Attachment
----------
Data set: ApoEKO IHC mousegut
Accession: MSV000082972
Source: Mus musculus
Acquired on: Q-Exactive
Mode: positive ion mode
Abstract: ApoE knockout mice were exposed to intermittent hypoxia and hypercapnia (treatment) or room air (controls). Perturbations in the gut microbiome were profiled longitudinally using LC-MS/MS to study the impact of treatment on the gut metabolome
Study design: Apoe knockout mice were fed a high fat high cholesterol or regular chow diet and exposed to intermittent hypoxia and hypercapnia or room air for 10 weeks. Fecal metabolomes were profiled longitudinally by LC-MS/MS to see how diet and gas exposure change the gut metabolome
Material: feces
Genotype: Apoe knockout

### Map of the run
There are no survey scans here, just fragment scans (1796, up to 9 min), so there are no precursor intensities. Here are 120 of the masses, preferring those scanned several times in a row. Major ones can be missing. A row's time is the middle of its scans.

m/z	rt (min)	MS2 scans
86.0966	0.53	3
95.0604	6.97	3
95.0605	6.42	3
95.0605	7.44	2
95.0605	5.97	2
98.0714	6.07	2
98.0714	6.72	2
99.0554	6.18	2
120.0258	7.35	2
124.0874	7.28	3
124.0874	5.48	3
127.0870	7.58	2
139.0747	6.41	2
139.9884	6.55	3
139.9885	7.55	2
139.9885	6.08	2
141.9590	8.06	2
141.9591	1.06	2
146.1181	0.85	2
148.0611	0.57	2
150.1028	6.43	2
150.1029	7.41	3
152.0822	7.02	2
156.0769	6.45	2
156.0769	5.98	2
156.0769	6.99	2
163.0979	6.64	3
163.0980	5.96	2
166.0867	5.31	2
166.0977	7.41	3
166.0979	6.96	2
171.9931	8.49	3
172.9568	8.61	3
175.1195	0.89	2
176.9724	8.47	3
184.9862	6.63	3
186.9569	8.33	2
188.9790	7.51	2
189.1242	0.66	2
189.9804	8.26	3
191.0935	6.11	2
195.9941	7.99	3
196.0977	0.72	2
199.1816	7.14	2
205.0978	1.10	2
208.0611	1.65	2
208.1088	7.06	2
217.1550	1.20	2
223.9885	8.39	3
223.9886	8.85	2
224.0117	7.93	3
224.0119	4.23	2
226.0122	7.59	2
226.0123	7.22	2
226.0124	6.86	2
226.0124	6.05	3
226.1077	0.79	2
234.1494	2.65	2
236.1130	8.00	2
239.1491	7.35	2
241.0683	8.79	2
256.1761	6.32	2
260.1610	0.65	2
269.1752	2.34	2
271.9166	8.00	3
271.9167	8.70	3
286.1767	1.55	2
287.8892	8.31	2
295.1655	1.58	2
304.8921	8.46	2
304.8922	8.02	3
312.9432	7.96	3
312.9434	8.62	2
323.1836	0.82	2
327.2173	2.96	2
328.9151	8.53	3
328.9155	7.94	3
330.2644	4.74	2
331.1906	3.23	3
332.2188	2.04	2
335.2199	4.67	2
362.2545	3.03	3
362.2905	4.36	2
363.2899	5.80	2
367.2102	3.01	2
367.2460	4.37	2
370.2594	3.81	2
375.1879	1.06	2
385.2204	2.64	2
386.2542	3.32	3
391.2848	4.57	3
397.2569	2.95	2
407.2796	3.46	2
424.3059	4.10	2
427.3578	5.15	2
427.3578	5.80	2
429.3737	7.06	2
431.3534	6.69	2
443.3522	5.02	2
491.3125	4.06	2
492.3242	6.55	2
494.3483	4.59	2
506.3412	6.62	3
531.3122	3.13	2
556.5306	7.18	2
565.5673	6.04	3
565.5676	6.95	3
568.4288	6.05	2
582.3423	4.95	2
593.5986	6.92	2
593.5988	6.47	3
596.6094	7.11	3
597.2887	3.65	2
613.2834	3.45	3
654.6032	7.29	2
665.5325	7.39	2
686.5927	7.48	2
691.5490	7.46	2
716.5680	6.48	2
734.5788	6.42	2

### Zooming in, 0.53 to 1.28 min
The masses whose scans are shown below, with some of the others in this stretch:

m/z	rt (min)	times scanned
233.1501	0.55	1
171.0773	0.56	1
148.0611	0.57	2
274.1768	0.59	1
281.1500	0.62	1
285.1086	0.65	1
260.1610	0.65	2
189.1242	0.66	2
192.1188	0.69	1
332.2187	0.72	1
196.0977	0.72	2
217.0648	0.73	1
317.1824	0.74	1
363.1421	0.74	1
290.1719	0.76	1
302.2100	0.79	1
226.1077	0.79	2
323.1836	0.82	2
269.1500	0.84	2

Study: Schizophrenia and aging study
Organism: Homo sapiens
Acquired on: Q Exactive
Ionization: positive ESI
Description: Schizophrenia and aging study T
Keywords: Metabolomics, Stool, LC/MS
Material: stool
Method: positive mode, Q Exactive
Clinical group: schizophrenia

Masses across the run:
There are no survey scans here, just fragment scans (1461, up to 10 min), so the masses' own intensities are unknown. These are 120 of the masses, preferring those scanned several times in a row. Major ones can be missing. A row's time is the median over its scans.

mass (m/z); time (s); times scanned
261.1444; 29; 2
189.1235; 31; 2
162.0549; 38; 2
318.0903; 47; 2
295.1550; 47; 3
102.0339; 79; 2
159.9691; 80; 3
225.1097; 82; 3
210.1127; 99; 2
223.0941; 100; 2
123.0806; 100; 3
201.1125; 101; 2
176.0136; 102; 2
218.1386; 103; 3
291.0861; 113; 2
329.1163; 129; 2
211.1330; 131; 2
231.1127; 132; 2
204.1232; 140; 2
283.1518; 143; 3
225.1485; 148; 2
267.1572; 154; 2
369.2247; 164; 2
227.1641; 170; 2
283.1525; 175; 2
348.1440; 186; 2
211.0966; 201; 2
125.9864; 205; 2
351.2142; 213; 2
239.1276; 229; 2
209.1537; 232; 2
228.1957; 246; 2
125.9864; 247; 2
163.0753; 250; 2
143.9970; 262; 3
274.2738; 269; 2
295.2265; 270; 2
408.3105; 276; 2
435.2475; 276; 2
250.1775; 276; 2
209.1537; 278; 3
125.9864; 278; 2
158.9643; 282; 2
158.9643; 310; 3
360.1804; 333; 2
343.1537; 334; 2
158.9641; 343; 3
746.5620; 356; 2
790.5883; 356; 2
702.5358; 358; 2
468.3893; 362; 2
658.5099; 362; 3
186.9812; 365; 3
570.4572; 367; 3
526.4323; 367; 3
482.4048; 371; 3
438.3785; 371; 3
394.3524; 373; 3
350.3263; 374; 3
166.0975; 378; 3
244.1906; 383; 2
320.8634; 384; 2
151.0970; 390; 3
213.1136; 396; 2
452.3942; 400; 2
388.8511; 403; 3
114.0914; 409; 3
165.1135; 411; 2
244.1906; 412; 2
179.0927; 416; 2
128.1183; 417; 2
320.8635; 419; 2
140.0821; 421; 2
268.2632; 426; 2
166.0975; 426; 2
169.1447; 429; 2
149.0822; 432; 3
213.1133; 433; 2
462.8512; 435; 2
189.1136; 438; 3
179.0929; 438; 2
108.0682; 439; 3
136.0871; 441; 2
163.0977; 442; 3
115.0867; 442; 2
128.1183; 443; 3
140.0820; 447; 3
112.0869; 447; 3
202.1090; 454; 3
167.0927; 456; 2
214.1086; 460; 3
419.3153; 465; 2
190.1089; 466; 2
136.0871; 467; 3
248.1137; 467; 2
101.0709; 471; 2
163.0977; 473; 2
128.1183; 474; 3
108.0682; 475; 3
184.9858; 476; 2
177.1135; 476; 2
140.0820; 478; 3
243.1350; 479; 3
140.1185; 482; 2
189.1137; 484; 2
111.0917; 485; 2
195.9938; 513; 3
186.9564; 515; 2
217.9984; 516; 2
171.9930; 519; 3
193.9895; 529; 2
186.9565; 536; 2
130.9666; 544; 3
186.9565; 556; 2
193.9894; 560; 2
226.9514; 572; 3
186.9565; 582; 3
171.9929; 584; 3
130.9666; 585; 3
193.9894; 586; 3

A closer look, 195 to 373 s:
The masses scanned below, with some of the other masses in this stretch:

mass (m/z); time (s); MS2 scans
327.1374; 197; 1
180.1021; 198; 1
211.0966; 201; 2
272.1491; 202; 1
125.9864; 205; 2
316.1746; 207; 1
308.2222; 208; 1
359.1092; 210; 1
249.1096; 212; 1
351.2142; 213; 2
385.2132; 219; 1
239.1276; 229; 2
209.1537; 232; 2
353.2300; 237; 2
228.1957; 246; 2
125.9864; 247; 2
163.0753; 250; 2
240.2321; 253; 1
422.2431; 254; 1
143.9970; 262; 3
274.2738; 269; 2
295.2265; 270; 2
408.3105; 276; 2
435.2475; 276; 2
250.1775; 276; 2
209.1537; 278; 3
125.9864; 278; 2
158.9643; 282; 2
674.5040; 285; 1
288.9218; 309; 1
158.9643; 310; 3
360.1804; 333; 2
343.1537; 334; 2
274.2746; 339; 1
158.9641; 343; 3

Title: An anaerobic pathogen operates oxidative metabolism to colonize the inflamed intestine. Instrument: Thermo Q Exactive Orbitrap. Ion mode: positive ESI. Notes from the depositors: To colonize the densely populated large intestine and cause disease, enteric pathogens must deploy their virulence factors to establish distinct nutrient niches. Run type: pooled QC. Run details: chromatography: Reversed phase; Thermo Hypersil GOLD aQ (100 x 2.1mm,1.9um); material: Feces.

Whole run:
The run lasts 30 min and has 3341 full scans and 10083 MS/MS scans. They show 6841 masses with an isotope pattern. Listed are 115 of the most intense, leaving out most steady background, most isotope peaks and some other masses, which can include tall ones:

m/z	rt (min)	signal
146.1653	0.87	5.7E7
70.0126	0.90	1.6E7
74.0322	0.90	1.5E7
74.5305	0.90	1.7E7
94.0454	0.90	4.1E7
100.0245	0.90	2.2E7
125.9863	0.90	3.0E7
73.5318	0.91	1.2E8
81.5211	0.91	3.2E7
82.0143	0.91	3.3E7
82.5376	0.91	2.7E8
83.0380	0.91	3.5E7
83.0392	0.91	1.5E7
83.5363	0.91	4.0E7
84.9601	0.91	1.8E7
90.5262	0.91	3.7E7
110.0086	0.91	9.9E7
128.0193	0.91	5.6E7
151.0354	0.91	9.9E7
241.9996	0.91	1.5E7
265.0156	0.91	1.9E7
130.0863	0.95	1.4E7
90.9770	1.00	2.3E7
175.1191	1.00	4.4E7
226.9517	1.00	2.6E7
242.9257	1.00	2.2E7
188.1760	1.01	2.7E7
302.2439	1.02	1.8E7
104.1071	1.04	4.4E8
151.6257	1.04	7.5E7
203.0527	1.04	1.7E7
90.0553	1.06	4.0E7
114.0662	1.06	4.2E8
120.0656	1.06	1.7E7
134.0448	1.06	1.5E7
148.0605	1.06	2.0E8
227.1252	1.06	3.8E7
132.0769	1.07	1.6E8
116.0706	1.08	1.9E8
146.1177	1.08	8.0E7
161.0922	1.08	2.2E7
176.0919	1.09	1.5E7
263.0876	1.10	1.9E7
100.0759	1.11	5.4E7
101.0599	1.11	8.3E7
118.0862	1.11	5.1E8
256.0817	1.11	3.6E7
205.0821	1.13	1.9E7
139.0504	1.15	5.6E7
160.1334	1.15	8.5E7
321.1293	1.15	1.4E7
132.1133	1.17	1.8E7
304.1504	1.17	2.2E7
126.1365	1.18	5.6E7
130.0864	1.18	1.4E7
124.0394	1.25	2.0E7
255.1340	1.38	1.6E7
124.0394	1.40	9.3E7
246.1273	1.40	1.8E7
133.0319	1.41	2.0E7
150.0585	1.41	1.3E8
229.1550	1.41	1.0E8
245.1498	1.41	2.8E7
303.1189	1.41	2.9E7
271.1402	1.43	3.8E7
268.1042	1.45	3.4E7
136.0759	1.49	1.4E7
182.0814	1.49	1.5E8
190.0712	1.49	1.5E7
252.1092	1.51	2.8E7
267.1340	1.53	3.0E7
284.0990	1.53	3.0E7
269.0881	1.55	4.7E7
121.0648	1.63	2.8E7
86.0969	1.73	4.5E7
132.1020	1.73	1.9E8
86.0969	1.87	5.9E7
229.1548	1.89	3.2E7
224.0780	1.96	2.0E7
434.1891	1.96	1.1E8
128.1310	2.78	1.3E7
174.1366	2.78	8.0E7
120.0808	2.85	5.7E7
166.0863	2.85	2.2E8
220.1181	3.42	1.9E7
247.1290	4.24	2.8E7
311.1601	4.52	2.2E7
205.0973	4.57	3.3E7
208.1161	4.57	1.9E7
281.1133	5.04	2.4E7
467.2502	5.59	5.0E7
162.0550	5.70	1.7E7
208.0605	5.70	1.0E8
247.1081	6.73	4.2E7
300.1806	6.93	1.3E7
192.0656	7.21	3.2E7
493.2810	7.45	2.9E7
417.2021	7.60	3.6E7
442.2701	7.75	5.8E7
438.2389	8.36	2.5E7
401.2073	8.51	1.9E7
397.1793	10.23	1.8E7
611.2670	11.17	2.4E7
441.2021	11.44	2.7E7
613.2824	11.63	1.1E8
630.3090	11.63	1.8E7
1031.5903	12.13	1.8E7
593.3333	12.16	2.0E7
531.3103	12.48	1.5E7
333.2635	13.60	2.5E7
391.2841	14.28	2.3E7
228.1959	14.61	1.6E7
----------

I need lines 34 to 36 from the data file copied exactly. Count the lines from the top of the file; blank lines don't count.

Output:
150.1029	7.41	3
152.0822	7.02	2
156.0769	6.45	2